Members of Congress are ultimately accountable to this general electorate, a public that has long given them dismal approval ratings and is eager to see their Representatives move forward on long-promised, much-maligned reform legislation. Speaker Boehner would do well to embrace the common ground that does actually exist with his Congressional colleagues on this issue—and with the voters they collectively represent.
The Chicago Council on Global Affairs highlights critical shifts in American public thinking on US foreign policy through public opinion surveys and research conducted under the Lester Crown Center on US Foreign Policy.
The annual Chicago Council Survey, first conducted in 1974, is a valuable resource for policymakers, academics, media, and the general public. The Council also surveys American leaders in government, business, academia, think tanks, and religious organizations biennially to compare trends in their thinking with overall trends. And collaborating with partner organizations, the survey team periodically conducts parallel surveys of public opinion in other regions of the world to compare with US public opinion.
The Running Numbers blog features regular commentary and analysis from the Council’s public opinion and US foreign policy research team, including a series of flash polls of a select group of foreign policy experts to assess their opinions on critical foreign policy topics driving the news.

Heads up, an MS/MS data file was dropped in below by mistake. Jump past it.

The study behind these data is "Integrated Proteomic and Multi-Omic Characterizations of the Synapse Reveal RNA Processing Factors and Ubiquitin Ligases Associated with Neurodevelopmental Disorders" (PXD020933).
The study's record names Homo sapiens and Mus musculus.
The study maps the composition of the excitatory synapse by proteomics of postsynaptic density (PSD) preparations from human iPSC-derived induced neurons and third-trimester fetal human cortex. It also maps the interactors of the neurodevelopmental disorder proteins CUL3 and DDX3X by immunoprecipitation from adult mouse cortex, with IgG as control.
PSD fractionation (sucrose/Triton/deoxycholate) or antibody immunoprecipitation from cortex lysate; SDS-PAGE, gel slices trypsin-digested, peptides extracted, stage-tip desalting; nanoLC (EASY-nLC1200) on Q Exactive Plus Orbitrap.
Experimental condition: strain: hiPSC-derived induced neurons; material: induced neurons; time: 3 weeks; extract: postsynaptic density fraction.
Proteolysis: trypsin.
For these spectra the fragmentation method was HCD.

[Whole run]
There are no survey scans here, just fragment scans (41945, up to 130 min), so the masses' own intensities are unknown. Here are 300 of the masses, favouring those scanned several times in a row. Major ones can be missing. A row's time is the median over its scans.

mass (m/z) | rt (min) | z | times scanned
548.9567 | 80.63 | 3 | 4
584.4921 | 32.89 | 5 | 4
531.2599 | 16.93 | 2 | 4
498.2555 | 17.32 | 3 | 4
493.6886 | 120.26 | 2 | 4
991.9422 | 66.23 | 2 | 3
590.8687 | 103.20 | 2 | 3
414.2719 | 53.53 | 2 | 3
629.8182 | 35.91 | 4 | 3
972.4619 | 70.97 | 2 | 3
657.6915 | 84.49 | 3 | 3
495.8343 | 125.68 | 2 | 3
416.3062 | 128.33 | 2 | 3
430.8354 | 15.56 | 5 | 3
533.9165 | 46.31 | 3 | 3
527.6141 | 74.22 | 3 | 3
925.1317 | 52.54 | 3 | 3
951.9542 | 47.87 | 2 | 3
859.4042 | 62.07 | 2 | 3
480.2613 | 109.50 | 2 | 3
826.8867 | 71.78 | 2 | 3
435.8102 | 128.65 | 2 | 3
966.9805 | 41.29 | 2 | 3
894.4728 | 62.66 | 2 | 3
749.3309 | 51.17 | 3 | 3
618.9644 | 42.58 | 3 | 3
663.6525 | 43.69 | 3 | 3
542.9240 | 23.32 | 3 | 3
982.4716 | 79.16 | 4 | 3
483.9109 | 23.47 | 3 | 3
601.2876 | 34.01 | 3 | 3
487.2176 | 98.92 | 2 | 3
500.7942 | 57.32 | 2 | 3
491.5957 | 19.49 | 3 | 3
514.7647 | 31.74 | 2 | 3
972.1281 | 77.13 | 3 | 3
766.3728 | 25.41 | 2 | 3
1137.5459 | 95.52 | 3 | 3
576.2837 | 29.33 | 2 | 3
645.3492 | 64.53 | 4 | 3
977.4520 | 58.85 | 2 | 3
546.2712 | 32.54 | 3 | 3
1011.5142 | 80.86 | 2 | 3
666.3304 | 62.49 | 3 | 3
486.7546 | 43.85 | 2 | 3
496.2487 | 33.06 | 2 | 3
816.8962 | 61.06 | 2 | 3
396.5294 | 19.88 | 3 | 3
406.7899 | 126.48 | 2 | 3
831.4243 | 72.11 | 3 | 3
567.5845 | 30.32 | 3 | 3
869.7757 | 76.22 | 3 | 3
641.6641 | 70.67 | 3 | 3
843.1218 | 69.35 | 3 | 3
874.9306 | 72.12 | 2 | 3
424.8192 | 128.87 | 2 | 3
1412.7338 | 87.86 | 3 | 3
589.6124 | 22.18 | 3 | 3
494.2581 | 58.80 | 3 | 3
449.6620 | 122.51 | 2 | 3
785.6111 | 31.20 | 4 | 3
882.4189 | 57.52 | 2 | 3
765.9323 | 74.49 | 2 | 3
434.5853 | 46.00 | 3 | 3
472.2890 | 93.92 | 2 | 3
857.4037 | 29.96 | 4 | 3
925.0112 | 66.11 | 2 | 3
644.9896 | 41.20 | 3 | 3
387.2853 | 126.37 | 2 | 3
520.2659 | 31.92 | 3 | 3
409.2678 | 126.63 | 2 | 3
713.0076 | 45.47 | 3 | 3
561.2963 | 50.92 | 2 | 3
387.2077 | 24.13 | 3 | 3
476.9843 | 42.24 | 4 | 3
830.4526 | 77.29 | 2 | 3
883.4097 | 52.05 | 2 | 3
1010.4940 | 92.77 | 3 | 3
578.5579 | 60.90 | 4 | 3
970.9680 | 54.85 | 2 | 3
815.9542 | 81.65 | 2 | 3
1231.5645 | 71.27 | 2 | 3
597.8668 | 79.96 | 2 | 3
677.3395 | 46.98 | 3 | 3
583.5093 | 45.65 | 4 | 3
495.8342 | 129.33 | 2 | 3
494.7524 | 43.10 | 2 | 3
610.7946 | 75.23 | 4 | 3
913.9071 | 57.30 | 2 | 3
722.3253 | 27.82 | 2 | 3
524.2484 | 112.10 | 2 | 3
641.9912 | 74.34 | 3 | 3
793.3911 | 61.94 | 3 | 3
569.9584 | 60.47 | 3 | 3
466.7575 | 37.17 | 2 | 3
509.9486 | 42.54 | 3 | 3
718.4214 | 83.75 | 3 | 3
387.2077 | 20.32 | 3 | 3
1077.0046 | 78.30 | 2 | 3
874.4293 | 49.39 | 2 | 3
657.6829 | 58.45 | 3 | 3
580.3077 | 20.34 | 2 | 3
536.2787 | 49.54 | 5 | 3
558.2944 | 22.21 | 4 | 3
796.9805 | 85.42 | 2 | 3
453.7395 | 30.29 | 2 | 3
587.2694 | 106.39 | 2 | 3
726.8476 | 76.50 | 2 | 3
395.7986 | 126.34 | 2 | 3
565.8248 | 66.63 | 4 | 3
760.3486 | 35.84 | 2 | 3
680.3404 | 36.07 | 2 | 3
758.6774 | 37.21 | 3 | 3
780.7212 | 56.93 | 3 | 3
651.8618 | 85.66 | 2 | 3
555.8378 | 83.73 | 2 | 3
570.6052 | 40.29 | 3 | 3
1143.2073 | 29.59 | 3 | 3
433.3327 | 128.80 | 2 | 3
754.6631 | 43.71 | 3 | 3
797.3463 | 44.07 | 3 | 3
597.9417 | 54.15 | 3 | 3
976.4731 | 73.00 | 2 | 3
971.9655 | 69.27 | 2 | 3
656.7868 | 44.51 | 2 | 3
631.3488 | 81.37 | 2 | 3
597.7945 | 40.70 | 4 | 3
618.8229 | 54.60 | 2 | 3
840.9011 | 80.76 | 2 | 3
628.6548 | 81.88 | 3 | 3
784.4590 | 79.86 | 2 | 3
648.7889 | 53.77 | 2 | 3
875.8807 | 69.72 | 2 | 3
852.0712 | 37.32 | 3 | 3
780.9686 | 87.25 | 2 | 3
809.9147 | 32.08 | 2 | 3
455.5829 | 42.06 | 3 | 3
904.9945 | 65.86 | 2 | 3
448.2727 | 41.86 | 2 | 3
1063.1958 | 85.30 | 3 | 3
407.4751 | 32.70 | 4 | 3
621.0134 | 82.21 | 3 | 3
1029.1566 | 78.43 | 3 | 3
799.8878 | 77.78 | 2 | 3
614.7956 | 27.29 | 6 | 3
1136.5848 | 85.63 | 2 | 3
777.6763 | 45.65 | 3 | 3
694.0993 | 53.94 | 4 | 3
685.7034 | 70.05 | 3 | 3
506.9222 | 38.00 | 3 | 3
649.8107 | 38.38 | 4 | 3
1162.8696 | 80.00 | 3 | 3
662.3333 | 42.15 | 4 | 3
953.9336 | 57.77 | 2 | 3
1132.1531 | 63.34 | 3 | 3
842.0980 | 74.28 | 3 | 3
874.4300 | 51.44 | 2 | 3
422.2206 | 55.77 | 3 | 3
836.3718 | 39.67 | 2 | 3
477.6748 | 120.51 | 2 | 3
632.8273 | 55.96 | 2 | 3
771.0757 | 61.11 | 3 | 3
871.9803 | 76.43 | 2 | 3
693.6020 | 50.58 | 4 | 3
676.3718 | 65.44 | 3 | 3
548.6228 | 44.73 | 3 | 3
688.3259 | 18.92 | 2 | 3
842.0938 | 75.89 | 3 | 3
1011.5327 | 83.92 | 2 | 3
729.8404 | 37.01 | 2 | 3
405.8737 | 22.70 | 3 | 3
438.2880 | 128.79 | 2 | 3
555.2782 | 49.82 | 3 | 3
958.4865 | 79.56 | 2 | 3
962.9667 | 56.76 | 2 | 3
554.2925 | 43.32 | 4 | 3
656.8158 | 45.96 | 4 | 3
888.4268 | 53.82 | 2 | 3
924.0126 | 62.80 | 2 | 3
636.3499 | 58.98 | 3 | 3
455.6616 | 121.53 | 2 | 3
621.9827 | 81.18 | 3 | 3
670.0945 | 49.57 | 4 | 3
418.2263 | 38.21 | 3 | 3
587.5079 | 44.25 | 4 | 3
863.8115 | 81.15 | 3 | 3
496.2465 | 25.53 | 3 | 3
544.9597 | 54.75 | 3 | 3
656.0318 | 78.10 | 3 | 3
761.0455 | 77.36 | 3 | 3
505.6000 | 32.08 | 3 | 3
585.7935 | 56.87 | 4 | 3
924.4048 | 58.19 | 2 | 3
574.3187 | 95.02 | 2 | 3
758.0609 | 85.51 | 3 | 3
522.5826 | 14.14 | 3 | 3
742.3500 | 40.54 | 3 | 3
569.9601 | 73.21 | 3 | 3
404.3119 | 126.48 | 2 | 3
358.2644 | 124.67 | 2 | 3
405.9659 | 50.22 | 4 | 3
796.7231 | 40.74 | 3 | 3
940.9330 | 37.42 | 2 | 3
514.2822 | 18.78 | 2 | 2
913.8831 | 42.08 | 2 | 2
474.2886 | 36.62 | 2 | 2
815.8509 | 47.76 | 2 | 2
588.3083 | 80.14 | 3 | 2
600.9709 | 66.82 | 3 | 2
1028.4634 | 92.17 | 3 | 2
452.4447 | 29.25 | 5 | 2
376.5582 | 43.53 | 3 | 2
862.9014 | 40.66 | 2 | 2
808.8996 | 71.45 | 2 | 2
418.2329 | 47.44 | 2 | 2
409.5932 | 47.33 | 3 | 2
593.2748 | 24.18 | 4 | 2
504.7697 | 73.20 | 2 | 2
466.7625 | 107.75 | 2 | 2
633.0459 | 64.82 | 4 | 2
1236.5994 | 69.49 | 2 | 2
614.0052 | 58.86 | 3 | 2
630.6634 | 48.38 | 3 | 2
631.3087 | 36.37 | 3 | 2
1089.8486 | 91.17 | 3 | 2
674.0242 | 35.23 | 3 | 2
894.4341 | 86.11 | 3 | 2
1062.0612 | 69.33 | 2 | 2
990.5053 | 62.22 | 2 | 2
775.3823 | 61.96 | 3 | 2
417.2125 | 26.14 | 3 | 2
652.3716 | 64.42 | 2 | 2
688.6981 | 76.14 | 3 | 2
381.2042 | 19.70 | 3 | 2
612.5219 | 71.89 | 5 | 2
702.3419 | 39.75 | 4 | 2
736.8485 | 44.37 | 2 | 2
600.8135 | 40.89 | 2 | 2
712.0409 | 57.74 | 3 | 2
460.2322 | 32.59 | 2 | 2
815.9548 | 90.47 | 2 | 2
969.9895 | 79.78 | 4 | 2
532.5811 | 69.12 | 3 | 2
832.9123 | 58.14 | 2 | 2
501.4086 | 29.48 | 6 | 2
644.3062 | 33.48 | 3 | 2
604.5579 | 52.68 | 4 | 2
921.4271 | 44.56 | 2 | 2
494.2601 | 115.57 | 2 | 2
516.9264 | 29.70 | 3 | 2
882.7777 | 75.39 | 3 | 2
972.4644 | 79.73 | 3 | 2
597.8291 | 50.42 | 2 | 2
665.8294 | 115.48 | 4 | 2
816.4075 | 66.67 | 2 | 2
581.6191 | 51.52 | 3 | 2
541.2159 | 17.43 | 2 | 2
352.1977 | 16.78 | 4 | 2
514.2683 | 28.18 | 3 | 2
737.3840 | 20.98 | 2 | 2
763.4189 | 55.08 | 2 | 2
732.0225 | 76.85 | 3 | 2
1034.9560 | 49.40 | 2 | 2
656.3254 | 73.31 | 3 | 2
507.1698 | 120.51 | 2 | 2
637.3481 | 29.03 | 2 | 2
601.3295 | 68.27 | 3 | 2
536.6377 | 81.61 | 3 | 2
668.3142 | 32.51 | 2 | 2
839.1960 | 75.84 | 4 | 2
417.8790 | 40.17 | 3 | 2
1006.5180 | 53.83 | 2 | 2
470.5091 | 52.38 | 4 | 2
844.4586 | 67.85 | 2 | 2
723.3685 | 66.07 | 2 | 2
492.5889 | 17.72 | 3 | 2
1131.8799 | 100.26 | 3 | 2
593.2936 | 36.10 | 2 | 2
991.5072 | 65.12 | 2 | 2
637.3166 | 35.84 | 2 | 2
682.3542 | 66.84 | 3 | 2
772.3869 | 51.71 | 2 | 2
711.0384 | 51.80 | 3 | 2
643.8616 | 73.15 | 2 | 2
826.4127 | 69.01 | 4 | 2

The January 11 elections in Taiwan could have long-term implications for East Asia.
The year in review on all things public opinion.
Japan-South Korea relations have had a rocky 2019. How has the Japanese public reacted to recent developments in the bilateral relationship?
Amidst ongoing unrest, Hong Kong held local elections on November 24th. The vote, widely seen as a referendum on the handling of the protests by the current government, saw pro-democracy candidates secure 85 percent of the seats. As the results of the latest round of surveys by the Hong Kong Public Opinion Research Institute show, greater challenges now lie ahead for Beijing in its handling of Hong Kong.
The World Trade Organization's dispute settlement mechanism has ceased to function. Without a formal means of disputing trade grievances, the future of the international trade system is murky.
With December comes a month of holiday greetings with friends, in the workplace, and in shops and stores. What greetings do Americans prefer?
Political debates can turn homely holiday gatherings into bothersome quarrels, but large partisan divides need not sour healthy discourse. When it comes to foreign policy, we agree on more than you may think.
Ukrainian citizens are cynical about the effectiveness of aid from Western allies in the ongoing war in Donbass. Meanwhile, regional differences in attitude towards Russia remain prominent.
Democratic primary season is well under way, highlighted by recent debates and battleground fundraising by the large field of presidential hopefuls. As candidates deliver their pitch to voters, party supporters are not in lockstep on every issue.
America’s young and old are split on what to do about climate change, presenting a major hurdle for the country’s youth to attain serious and immediate action.
Opinion in Northern Ireland is polarized amid Brexit negotiations.
The United Kingdom remains split on Brexit as Parliament is suspended amid tumultuous backlash.
How are Americans reacting to the US-China trade war?
Mexicans have a far more negative views of Trump than of the United States or the US-Mexico relationship.
Amid the protests and violence in Hong Kong, a recent survey reveals differences in opinions between younger and older age groups as well as between more and less educated people living in Hong Kong.